Our company had been running anti-union videos weekly for months with little effect. Once we filed for election, the videos were shown every day. Texts were sent to phones. Anti-union messages were played on our company app and on monitors across the plant, and the company actively encouraged workers to vote no.

Three weeks before our union election, Mercedes removed its CEO and at the same time brought in a group of professional union-busting lawyers who met with workers in groups for two weeks.


Supervisors in the plant had rated workers 1 to 5 by their perceived union support. Workers who were perceived as soft commits or undecided were called into these meetings and told horror stories about unions by these union-busters.

Some of these claimed to be former lawyers or National Labor Relations Board agents or past union members. They claimed neutrality, but almost every word was anti-union.

Somewhere in every meeting they made sure to say “give the new CEO a chance.” Then when workers came back to the lines, brainwashed team leaders applied pressure to reinforce the “give the CEO a chance” message.


What would I do differently? Our company didn’t launch an active anti-union campaign until after we announced that we had 30 percent union cards signed. While that announcement generated excitement, it also triggered the company probably earlier than they would’ve otherwise.

Also, a chorus of “let’s vote” became louder and louder, because legally 30 percent is the minimum you need to file for election. It was very distracting and took away from where the focus needed to be: building a pro-union majority.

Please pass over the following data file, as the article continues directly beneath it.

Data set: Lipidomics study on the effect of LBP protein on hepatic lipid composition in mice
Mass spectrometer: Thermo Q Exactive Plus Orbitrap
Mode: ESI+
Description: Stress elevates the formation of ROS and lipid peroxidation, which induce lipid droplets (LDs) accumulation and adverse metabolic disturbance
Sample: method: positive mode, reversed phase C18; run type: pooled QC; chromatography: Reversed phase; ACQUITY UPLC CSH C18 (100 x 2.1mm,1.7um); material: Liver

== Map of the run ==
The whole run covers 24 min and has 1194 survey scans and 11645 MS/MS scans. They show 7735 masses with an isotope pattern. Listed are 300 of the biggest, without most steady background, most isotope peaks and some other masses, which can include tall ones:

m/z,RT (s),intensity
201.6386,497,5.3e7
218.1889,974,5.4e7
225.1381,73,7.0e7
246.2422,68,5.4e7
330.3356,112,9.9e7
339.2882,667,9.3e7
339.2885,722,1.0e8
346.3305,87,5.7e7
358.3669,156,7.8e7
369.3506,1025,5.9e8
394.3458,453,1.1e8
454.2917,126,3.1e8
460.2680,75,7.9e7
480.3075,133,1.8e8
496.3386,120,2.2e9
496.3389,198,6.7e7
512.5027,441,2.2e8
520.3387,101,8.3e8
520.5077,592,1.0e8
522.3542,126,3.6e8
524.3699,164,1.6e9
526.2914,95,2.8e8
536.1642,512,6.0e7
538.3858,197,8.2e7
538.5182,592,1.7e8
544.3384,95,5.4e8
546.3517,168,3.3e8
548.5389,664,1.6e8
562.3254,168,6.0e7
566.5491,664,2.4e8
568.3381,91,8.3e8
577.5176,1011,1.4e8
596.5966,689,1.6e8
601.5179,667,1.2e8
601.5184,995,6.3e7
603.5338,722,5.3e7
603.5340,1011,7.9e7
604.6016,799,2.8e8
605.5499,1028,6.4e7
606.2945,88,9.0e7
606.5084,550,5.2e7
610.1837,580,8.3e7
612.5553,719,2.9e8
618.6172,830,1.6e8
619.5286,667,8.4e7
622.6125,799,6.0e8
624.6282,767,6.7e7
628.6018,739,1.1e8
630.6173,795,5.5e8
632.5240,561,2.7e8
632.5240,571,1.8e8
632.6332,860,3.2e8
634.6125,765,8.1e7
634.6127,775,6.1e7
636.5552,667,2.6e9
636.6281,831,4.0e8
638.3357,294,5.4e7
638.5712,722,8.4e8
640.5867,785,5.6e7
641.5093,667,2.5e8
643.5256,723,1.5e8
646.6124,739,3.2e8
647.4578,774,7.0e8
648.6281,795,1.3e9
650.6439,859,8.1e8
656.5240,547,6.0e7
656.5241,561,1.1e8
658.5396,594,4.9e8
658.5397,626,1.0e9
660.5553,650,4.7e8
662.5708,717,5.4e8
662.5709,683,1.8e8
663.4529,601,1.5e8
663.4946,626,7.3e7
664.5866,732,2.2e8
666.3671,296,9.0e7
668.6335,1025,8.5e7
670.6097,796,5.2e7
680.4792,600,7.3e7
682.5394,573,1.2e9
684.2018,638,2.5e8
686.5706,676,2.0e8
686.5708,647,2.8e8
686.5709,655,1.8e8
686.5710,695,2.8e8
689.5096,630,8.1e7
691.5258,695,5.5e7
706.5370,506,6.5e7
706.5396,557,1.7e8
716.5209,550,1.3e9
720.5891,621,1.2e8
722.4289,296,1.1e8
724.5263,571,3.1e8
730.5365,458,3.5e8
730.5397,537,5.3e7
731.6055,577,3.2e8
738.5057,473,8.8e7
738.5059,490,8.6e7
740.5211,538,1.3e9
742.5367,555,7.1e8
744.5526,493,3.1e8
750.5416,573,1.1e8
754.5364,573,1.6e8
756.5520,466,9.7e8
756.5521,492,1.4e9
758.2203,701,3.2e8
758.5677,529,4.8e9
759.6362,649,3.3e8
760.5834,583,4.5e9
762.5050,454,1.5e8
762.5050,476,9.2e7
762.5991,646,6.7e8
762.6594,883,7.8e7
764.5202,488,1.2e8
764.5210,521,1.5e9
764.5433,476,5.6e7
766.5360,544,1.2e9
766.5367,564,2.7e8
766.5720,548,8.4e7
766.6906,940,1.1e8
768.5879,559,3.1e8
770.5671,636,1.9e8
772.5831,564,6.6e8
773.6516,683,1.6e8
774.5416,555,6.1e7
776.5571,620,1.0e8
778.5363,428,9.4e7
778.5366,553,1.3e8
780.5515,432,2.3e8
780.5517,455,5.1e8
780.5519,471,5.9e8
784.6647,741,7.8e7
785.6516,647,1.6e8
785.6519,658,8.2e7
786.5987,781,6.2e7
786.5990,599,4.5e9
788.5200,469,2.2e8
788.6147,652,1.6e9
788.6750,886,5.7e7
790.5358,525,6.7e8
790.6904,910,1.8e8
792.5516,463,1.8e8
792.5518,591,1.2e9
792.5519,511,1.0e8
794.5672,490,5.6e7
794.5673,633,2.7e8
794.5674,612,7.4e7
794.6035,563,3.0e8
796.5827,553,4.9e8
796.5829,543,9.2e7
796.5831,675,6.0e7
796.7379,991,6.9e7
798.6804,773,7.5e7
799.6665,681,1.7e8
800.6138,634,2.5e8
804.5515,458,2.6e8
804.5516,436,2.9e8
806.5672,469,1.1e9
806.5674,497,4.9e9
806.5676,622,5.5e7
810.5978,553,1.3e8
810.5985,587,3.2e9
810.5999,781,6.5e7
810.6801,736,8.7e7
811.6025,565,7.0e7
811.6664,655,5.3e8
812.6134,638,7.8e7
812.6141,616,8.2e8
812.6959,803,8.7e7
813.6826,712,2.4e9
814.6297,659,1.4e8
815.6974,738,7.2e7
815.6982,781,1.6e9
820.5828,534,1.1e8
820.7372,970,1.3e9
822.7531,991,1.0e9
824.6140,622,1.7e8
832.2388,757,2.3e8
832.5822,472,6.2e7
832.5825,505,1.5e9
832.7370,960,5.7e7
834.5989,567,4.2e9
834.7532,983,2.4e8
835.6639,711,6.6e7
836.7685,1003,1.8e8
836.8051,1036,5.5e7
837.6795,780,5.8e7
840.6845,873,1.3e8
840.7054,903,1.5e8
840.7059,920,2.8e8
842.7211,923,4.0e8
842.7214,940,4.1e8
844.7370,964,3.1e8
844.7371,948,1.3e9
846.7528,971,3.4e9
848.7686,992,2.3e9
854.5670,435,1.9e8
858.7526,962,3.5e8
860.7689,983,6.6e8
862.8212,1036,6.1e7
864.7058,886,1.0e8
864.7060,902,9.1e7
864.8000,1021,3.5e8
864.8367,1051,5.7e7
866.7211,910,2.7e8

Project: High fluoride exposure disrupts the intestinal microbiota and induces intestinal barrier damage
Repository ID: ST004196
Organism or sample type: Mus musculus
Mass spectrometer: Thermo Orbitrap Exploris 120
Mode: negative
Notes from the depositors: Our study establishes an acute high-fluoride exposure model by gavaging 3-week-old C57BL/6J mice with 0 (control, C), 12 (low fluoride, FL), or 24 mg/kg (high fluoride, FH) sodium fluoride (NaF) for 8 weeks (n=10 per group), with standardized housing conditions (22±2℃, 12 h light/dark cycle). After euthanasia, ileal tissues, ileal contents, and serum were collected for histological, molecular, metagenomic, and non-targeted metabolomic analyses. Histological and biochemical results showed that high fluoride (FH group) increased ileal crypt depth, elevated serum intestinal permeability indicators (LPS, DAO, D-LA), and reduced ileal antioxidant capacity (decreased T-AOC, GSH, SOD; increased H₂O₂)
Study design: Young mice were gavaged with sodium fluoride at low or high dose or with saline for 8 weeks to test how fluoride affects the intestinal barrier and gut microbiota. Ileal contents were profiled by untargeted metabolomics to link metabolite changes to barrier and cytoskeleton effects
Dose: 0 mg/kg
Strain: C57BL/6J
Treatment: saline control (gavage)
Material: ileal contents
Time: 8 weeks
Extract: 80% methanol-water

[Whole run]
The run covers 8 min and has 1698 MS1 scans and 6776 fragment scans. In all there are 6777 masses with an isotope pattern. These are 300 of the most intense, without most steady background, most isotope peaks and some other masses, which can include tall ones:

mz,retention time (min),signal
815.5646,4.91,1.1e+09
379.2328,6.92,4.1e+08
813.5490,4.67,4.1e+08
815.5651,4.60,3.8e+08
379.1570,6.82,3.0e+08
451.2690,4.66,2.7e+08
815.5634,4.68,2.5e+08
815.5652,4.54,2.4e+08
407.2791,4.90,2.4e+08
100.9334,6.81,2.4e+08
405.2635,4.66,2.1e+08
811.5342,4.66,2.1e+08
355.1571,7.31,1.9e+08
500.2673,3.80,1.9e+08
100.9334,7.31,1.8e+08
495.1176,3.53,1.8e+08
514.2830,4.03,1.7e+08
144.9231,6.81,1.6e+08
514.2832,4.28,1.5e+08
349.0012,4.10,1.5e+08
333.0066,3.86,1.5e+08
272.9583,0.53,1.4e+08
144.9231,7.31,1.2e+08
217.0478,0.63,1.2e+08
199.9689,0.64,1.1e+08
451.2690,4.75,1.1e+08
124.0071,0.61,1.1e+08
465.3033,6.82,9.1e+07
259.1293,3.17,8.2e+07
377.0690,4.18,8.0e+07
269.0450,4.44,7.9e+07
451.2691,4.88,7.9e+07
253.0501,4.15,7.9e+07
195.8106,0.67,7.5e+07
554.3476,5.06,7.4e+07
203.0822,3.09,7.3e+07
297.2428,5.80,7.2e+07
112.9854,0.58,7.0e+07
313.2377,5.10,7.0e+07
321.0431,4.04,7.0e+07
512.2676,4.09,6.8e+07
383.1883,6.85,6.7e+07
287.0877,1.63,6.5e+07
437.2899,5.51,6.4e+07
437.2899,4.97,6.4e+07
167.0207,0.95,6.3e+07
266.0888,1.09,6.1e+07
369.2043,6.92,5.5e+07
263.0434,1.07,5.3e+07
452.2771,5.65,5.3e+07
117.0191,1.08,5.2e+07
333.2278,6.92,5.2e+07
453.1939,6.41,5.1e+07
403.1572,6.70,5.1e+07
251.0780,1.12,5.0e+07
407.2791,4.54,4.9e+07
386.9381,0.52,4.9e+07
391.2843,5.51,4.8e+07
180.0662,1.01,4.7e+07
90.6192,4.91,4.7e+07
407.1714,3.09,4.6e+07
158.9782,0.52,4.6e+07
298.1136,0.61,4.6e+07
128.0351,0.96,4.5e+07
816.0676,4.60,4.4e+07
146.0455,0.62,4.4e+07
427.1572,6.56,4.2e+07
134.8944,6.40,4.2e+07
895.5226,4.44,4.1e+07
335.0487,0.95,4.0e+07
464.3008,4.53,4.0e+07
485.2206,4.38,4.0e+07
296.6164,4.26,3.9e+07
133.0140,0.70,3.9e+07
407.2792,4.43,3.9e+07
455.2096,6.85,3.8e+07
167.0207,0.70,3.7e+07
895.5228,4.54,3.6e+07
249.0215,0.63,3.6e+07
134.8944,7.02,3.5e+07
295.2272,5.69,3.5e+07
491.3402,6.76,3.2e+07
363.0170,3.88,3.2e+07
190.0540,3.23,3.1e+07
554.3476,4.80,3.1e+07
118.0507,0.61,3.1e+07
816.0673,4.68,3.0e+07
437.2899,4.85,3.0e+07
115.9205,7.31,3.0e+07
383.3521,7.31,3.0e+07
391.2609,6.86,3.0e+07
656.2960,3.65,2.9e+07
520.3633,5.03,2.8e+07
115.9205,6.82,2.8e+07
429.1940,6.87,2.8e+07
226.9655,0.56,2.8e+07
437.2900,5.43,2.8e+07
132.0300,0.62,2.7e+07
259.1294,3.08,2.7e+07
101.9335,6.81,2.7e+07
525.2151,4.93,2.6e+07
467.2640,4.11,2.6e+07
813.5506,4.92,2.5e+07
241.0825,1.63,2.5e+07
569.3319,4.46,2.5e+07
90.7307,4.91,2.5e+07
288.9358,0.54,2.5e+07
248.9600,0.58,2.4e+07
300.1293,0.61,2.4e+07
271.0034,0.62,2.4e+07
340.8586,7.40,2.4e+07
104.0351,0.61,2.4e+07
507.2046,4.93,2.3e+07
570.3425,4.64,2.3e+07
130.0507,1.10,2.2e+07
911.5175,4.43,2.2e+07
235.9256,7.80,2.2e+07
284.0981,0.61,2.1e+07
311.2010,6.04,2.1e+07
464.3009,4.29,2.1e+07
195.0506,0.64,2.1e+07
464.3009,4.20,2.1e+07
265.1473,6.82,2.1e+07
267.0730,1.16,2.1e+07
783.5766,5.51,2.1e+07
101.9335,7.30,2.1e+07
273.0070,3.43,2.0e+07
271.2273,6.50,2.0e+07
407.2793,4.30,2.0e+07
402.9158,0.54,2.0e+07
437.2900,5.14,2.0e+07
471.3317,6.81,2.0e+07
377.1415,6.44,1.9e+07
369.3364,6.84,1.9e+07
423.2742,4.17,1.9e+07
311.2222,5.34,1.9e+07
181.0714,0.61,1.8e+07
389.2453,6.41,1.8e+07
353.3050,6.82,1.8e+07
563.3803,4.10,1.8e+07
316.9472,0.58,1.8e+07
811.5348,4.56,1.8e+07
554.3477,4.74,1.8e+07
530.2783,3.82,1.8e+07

You can vote with 30 percent, but you damn sure can’t win. I liked the buzz that the 30 percent announcement created, but maybe we should’ve waited a bit longer to announce or not even announce at all. It’s debatable.

At 50 percent support, we made another announcement. At this point an influential co-worker took to social media to say we were no longer in signing mode, but in vote mode.

He referenced a prior agreement with the international from 10 years prior that was definitely no longer in effect, but the damage was done. Big mistake. It became difficult to sign up workers after this.

Everyone on the team needs to be a team player. Going rogue is in contradiction to what being a union is about.

Sounds like some issues with discipline, some issues with messaging, and certainly an incredible intensive anti-union campaign. One thing I’d like to note here is the importance of being a team player. Unfortunately, we live in an era where no one has any discipline and everyone is a personal brand. So someone just going online and announcing something like that doesn’t surprise me at all. He probably doesn’t even see the problem with it. The need for discipline in political movements is paramount but in the 21st century, people loathe the idea of discipline. How dare you tell me what to do, I am an autonomous individual I am going to (vote third party, leave the group, claim I am being oppressed by comrades, stalk off in a rage, go online and divulge strategy, talk myself up as the savior, whatever it might be) do something stupid.

That’s a tough one. The message of discipline is key and we should all learn a little something from this point.